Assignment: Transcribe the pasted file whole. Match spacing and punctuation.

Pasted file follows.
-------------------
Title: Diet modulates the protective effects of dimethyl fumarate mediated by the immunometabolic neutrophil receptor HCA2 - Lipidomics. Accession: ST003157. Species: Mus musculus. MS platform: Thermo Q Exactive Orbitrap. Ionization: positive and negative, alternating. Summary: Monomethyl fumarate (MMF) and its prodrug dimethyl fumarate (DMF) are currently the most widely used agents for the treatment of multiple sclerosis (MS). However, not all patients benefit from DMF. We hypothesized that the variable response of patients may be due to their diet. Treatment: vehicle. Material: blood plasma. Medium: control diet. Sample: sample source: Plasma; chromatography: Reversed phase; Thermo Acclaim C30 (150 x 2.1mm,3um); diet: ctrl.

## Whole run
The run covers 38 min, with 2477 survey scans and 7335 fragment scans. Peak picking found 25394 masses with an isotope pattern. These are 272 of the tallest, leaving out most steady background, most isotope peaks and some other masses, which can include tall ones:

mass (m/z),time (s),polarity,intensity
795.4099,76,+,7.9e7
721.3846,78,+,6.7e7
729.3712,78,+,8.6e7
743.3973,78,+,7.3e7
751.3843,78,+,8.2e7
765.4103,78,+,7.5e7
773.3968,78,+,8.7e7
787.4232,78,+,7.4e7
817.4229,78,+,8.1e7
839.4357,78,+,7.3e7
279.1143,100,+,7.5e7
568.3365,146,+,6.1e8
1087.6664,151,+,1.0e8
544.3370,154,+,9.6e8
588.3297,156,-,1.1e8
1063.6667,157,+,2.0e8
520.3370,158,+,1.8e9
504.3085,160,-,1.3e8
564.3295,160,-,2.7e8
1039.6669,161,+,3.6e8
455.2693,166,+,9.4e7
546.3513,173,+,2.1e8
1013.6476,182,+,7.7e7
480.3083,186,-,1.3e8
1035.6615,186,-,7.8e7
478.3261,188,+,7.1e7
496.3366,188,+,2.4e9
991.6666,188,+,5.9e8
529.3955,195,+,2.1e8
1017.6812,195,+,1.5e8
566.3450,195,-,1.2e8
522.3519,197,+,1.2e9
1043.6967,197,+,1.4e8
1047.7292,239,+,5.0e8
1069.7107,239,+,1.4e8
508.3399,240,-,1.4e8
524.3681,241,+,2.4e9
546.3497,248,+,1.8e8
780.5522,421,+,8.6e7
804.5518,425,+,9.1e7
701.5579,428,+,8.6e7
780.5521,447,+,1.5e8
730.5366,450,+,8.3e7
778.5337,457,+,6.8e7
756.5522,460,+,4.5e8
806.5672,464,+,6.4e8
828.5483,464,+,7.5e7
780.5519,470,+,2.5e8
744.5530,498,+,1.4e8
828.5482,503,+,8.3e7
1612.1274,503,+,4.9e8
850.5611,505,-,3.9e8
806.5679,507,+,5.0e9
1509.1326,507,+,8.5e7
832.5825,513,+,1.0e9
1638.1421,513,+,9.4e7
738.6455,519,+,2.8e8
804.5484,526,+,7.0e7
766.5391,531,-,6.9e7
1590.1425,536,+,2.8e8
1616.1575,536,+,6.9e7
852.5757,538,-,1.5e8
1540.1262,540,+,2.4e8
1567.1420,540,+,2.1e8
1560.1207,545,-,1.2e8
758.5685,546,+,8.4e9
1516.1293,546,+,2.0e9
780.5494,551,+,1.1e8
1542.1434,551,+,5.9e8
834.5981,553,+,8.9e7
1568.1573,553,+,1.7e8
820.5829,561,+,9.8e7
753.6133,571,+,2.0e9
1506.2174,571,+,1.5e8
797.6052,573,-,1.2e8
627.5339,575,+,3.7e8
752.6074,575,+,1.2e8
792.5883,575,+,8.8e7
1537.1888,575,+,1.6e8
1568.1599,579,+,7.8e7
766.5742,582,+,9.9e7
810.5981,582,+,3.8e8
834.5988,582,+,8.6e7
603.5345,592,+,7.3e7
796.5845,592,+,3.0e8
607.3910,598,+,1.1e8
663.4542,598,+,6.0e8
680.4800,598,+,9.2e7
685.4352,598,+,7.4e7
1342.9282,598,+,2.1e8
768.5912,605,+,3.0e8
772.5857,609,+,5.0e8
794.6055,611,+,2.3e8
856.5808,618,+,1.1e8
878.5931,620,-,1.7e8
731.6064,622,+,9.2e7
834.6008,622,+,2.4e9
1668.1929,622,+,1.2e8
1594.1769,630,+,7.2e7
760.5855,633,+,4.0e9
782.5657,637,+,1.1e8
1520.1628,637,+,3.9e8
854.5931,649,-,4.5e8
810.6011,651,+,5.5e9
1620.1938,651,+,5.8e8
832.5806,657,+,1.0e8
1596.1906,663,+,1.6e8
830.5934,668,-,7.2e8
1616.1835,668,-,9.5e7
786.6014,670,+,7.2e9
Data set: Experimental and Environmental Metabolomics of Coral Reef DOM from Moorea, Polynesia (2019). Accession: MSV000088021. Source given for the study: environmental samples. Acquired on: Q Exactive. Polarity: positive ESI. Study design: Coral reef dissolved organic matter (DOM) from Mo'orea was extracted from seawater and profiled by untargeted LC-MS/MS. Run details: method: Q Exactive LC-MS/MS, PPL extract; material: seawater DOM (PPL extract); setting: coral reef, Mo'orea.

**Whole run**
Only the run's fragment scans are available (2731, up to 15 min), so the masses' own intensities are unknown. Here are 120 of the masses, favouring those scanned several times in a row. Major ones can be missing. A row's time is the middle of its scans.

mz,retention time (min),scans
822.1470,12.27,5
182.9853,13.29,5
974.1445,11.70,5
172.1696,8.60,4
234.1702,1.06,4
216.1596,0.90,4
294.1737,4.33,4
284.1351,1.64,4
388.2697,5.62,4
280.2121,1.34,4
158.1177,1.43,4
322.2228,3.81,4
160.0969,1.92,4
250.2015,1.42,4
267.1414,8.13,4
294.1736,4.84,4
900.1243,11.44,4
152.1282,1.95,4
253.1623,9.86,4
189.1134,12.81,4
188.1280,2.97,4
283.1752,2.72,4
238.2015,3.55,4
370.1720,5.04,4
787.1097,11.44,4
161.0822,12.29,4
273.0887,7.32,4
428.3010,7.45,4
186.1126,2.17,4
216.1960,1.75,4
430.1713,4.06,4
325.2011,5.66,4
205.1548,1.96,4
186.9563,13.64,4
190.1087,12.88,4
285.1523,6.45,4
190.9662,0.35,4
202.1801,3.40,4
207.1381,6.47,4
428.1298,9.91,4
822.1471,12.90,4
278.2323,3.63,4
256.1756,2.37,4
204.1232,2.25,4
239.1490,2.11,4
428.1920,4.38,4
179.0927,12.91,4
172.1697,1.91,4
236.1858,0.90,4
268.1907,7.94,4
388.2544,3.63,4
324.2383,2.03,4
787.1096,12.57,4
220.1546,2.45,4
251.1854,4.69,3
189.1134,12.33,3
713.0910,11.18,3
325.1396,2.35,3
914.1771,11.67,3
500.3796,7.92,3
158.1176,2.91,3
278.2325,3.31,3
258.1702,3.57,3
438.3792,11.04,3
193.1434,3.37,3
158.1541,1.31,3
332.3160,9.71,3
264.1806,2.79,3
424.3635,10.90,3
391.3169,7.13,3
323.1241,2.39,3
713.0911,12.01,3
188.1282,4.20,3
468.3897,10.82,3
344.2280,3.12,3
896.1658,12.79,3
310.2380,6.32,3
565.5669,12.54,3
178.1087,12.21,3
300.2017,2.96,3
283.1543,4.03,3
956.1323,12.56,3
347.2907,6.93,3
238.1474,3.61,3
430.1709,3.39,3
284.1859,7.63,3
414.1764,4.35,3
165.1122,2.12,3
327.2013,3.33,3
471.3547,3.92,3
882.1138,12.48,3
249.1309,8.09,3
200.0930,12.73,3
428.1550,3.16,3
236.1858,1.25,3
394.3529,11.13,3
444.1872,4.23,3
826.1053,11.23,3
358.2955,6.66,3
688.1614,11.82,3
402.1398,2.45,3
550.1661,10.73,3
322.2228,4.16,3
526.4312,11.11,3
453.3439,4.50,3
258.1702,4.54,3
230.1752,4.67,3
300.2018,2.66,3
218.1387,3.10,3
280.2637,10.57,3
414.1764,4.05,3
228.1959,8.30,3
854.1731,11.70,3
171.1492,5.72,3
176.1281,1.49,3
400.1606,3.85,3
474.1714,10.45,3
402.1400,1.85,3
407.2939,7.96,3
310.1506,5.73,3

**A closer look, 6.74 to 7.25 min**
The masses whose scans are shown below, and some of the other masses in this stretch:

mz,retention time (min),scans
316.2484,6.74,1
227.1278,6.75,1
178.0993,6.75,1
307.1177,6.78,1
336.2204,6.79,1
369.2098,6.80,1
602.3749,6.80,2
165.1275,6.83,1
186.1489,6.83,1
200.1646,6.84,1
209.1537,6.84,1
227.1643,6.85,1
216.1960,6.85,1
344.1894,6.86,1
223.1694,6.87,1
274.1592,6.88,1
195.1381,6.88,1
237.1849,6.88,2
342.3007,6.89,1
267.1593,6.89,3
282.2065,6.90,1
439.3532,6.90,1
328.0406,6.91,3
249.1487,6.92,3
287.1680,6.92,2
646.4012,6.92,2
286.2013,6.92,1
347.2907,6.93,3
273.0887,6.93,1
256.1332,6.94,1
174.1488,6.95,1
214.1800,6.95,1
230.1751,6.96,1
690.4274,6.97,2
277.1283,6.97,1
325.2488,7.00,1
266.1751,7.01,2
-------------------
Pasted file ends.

Title: Diet modulates the protective effects of dimethyl fumarate mediated by the immunometabolic neutrophil receptor HCA2 - Lipidomics. Accession: ST003157. Species: Mus musculus. MS platform: Thermo Q Exactive Orbitrap. Ionization: positive and negative, alternating. Summary: Monomethyl fumarate (MMF) and its prodrug dimethyl fumarate (DMF) are currently the most widely used agents for the treatment of multiple sclerosis (MS). However, not all patients benefit from DMF. We hypothesized that the variable response of patients may be due to their diet. Treatment: vehicle. Material: blood plasma. Medium: control diet. Sample: sample source: Plasma; chromatography: Reversed phase; Thermo Acclaim C30 (150 x 2.1mm,3um); diet: ctrl.

## Whole run
The run covers 38 min, with 2477 survey scans and 7335 fragment scans. Peak picking found 25394 masses with an isotope pattern. These are 272 of the tallest, leaving out most steady background, most isotope peaks and some other masses, which can include tall ones:

mass (m/z),time (s),polarity,intensity
795.4099,76,+,7.9e7
721.3846,78,+,6.7e7
729.3712,78,+,8.6e7
743.3973,78,+,7.3e7
751.3843,78,+,8.2e7
765.4103,78,+,7.5e7
773.3968,78,+,8.7e7
787.4232,78,+,7.4e7
817.4229,78,+,8.1e7
839.4357,78,+,7.3e7
279.1143,100,+,7.5e7
568.3365,146,+,6.1e8
1087.6664,151,+,1.0e8
544.3370,154,+,9.6e8
588.3297,156,-,1.1e8
1063.6667,157,+,2.0e8
520.3370,158,+,1.8e9
504.3085,160,-,1.3e8
564.3295,160,-,2.7e8
1039.6669,161,+,3.6e8
455.2693,166,+,9.4e7
546.3513,173,+,2.1e8
1013.6476,182,+,7.7e7
480.3083,186,-,1.3e8
1035.6615,186,-,7.8e7
478.3261,188,+,7.1e7
496.3366,188,+,2.4e9
991.6666,188,+,5.9e8
529.3955,195,+,2.1e8
1017.6812,195,+,1.5e8
566.3450,195,-,1.2e8
522.3519,197,+,1.2e9
1043.6967,197,+,1.4e8
1047.7292,239,+,5.0e8
1069.7107,239,+,1.4e8
508.3399,240,-,1.4e8
524.3681,241,+,2.4e9
546.3497,248,+,1.8e8
780.5522,421,+,8.6e7
804.5518,425,+,9.1e7
701.5579,428,+,8.6e7
780.5521,447,+,1.5e8
730.5366,450,+,8.3e7
778.5337,457,+,6.8e7
756.5522,460,+,4.5e8
806.5672,464,+,6.4e8
828.5483,464,+,7.5e7
780.5519,470,+,2.5e8
744.5530,498,+,1.4e8
828.5482,503,+,8.3e7
1612.1274,503,+,4.9e8
850.5611,505,-,3.9e8
806.5679,507,+,5.0e9
1509.1326,507,+,8.5e7
832.5825,513,+,1.0e9
1638.1421,513,+,9.4e7
738.6455,519,+,2.8e8
804.5484,526,+,7.0e7
766.5391,531,-,6.9e7
1590.1425,536,+,2.8e8
1616.1575,536,+,6.9e7
852.5757,538,-,1.5e8
1540.1262,540,+,2.4e8
1567.1420,540,+,2.1e8
1560.1207,545,-,1.2e8
758.5685,546,+,8.4e9
1516.1293,546,+,2.0e9
780.5494,551,+,1.1e8
1542.1434,551,+,5.9e8
834.5981,553,+,8.9e7
1568.1573,553,+,1.7e8
820.5829,561,+,9.8e7
753.6133,571,+,2.0e9
1506.2174,571,+,1.5e8
797.6052,573,-,1.2e8
627.5339,575,+,3.7e8
752.6074,575,+,1.2e8
792.5883,575,+,8.8e7
1537.1888,575,+,1.6e8
1568.1599,579,+,7.8e7
766.5742,582,+,9.9e7
810.5981,582,+,3.8e8
834.5988,582,+,8.6e7
603.5345,592,+,7.3e7
796.5845,592,+,3.0e8
607.3910,598,+,1.1e8
663.4542,598,+,6.0e8
680.4800,598,+,9.2e7
685.4352,598,+,7.4e7
1342.9282,598,+,2.1e8
768.5912,605,+,3.0e8
772.5857,609,+,5.0e8
794.6055,611,+,2.3e8
856.5808,618,+,1.1e8
878.5931,620,-,1.7e8
731.6064,622,+,9.2e7
834.6008,622,+,2.4e9
1668.1929,622,+,1.2e8
1594.1769,630,+,7.2e7
760.5855,633,+,4.0e9
782.5657,637,+,1.1e8
1520.1628,637,+,3.9e8
854.5931,649,-,4.5e8
810.6011,651,+,5.5e9
1620.1938,651,+,5.8e8
832.5806,657,+,1.0e8
1596.1906,663,+,1.6e8
830.5934,668,-,7.2e8
1616.1835,668,-,9.5e7
786.6014,670,+,7.2e9
Data set: Experimental and Environmental Metabolomics of Coral Reef DOM from Moorea, Polynesia (2019). Accession: MSV000088021. Source given for the study: environmental samples. Acquired on: Q Exactive. Polarity: positive ESI. Study design: Coral reef dissolved organic matter (DOM) from Mo'orea was extracted from seawater and profiled by untargeted LC-MS/MS. Run details: method: Q Exactive LC-MS/MS, PPL extract; material: seawater DOM (PPL extract); setting: coral reef, Mo'orea.

**Whole run**
Only the run's fragment scans are available (2731, up to 15 min), so the masses' own intensities are unknown. Here are 120 of the masses, favouring those scanned several times in a row. Major ones can be missing. A row's time is the middle of its scans.

mz,retention time (min),scans
822.1470,12.27,5
182.9853,13.29,5
974.1445,11.70,5
172.1696,8.60,4
234.1702,1.06,4
216.1596,0.90,4
294.1737,4.33,4
284.1351,1.64,4
388.2697,5.62,4
280.2121,1.34,4
158.1177,1.43,4
322.2228,3.81,4
160.0969,1.92,4
250.2015,1.42,4
267.1414,8.13,4
294.1736,4.84,4
900.1243,11.44,4
152.1282,1.95,4
253.1623,9.86,4
189.1134,12.81,4
188.1280,2.97,4
283.1752,2.72,4
238.2015,3.55,4
370.1720,5.04,4
787.1097,11.44,4
161.0822,12.29,4
273.0887,7.32,4
428.3010,7.45,4
186.1126,2.17,4
216.1960,1.75,4
430.1713,4.06,4
325.2011,5.66,4
205.1548,1.96,4
186.9563,13.64,4
190.1087,12.88,4
285.1523,6.45,4
190.9662,0.35,4
202.1801,3.40,4
207.1381,6.47,4
428.1298,9.91,4
822.1471,12.90,4
278.2323,3.63,4
256.1756,2.37,4
204.1232,2.25,4
239.1490,2.11,4
428.1920,4.38,4
179.0927,12.91,4
172.1697,1.91,4
236.1858,0.90,4
268.1907,7.94,4
388.2544,3.63,4
324.2383,2.03,4
787.1096,12.57,4
220.1546,2.45,4
251.1854,4.69,3
189.1134,12.33,3
713.0910,11.18,3
325.1396,2.35,3
914.1771,11.67,3
500.3796,7.92,3
158.1176,2.91,3
278.2325,3.31,3
258.1702,3.57,3
438.3792,11.04,3
193.1434,3.37,3
158.1541,1.31,3
332.3160,9.71,3
264.1806,2.79,3
424.3635,10.90,3
391.3169,7.13,3
323.1241,2.39,3
713.0911,12.01,3
188.1282,4.20,3
468.3897,10.82,3
344.2280,3.12,3
896.1658,12.79,3
310.2380,6.32,3
565.5669,12.54,3
178.1087,12.21,3
300.2017,2.96,3
283.1543,4.03,3
956.1323,12.56,3
347.2907,6.93,3
238.1474,3.61,3
430.1709,3.39,3
284.1859,7.63,3
414.1764,4.35,3
165.1122,2.12,3
327.2013,3.33,3
471.3547,3.92,3
882.1138,12.48,3
249.1309,8.09,3
200.0930,12.73,3
428.1550,3.16,3
236.1858,1.25,3
394.3529,11.13,3
444.1872,4.23,3
826.1053,11.23,3
358.2955,6.66,3
688.1614,11.82,3
402.1398,2.45,3
550.1661,10.73,3
322.2228,4.16,3
526.4312,11.11,3
453.3439,4.50,3
258.1702,4.54,3
230.1752,4.67,3
300.2018,2.66,3
218.1387,3.10,3
280.2637,10.57,3
414.1764,4.05,3
228.1959,8.30,3
854.1731,11.70,3
171.1492,5.72,3
176.1281,1.49,3
400.1606,3.85,3
474.1714,10.45,3
402.1400,1.85,3
407.2939,7.96,3
310.1506,5.73,3

**A closer look, 6.74 to 7.25 min**
The masses whose scans are shown below, and some of the other masses in this stretch:

mz,retention time (min),scans
316.2484,6.74,1
227.1278,6.75,1
178.0993,6.75,1
307.1177,6.78,1
336.2204,6.79,1
369.2098,6.80,1
602.3749,6.80,2
165.1275,6.83,1
186.1489,6.83,1
200.1646,6.84,1
209.1537,6.84,1
227.1643,6.85,1
216.1960,6.85,1
344.1894,6.86,1
223.1694,6.87,1
274.1592,6.88,1
195.1381,6.88,1
237.1849,6.88,2
342.3007,6.89,1
267.1593,6.89,3
282.2065,6.90,1
439.3532,6.90,1
328.0406,6.91,3
249.1487,6.92,3
287.1680,6.92,2
646.4012,6.92,2
286.2013,6.92,1
347.2907,6.93,3
273.0887,6.93,1
256.1332,6.94,1
174.1488,6.95,1
214.1800,6.95,1
230.1751,6.96,1
690.4274,6.97,2
277.1283,6.97,1
325.2488,7.00,1
266.1751,7.01,2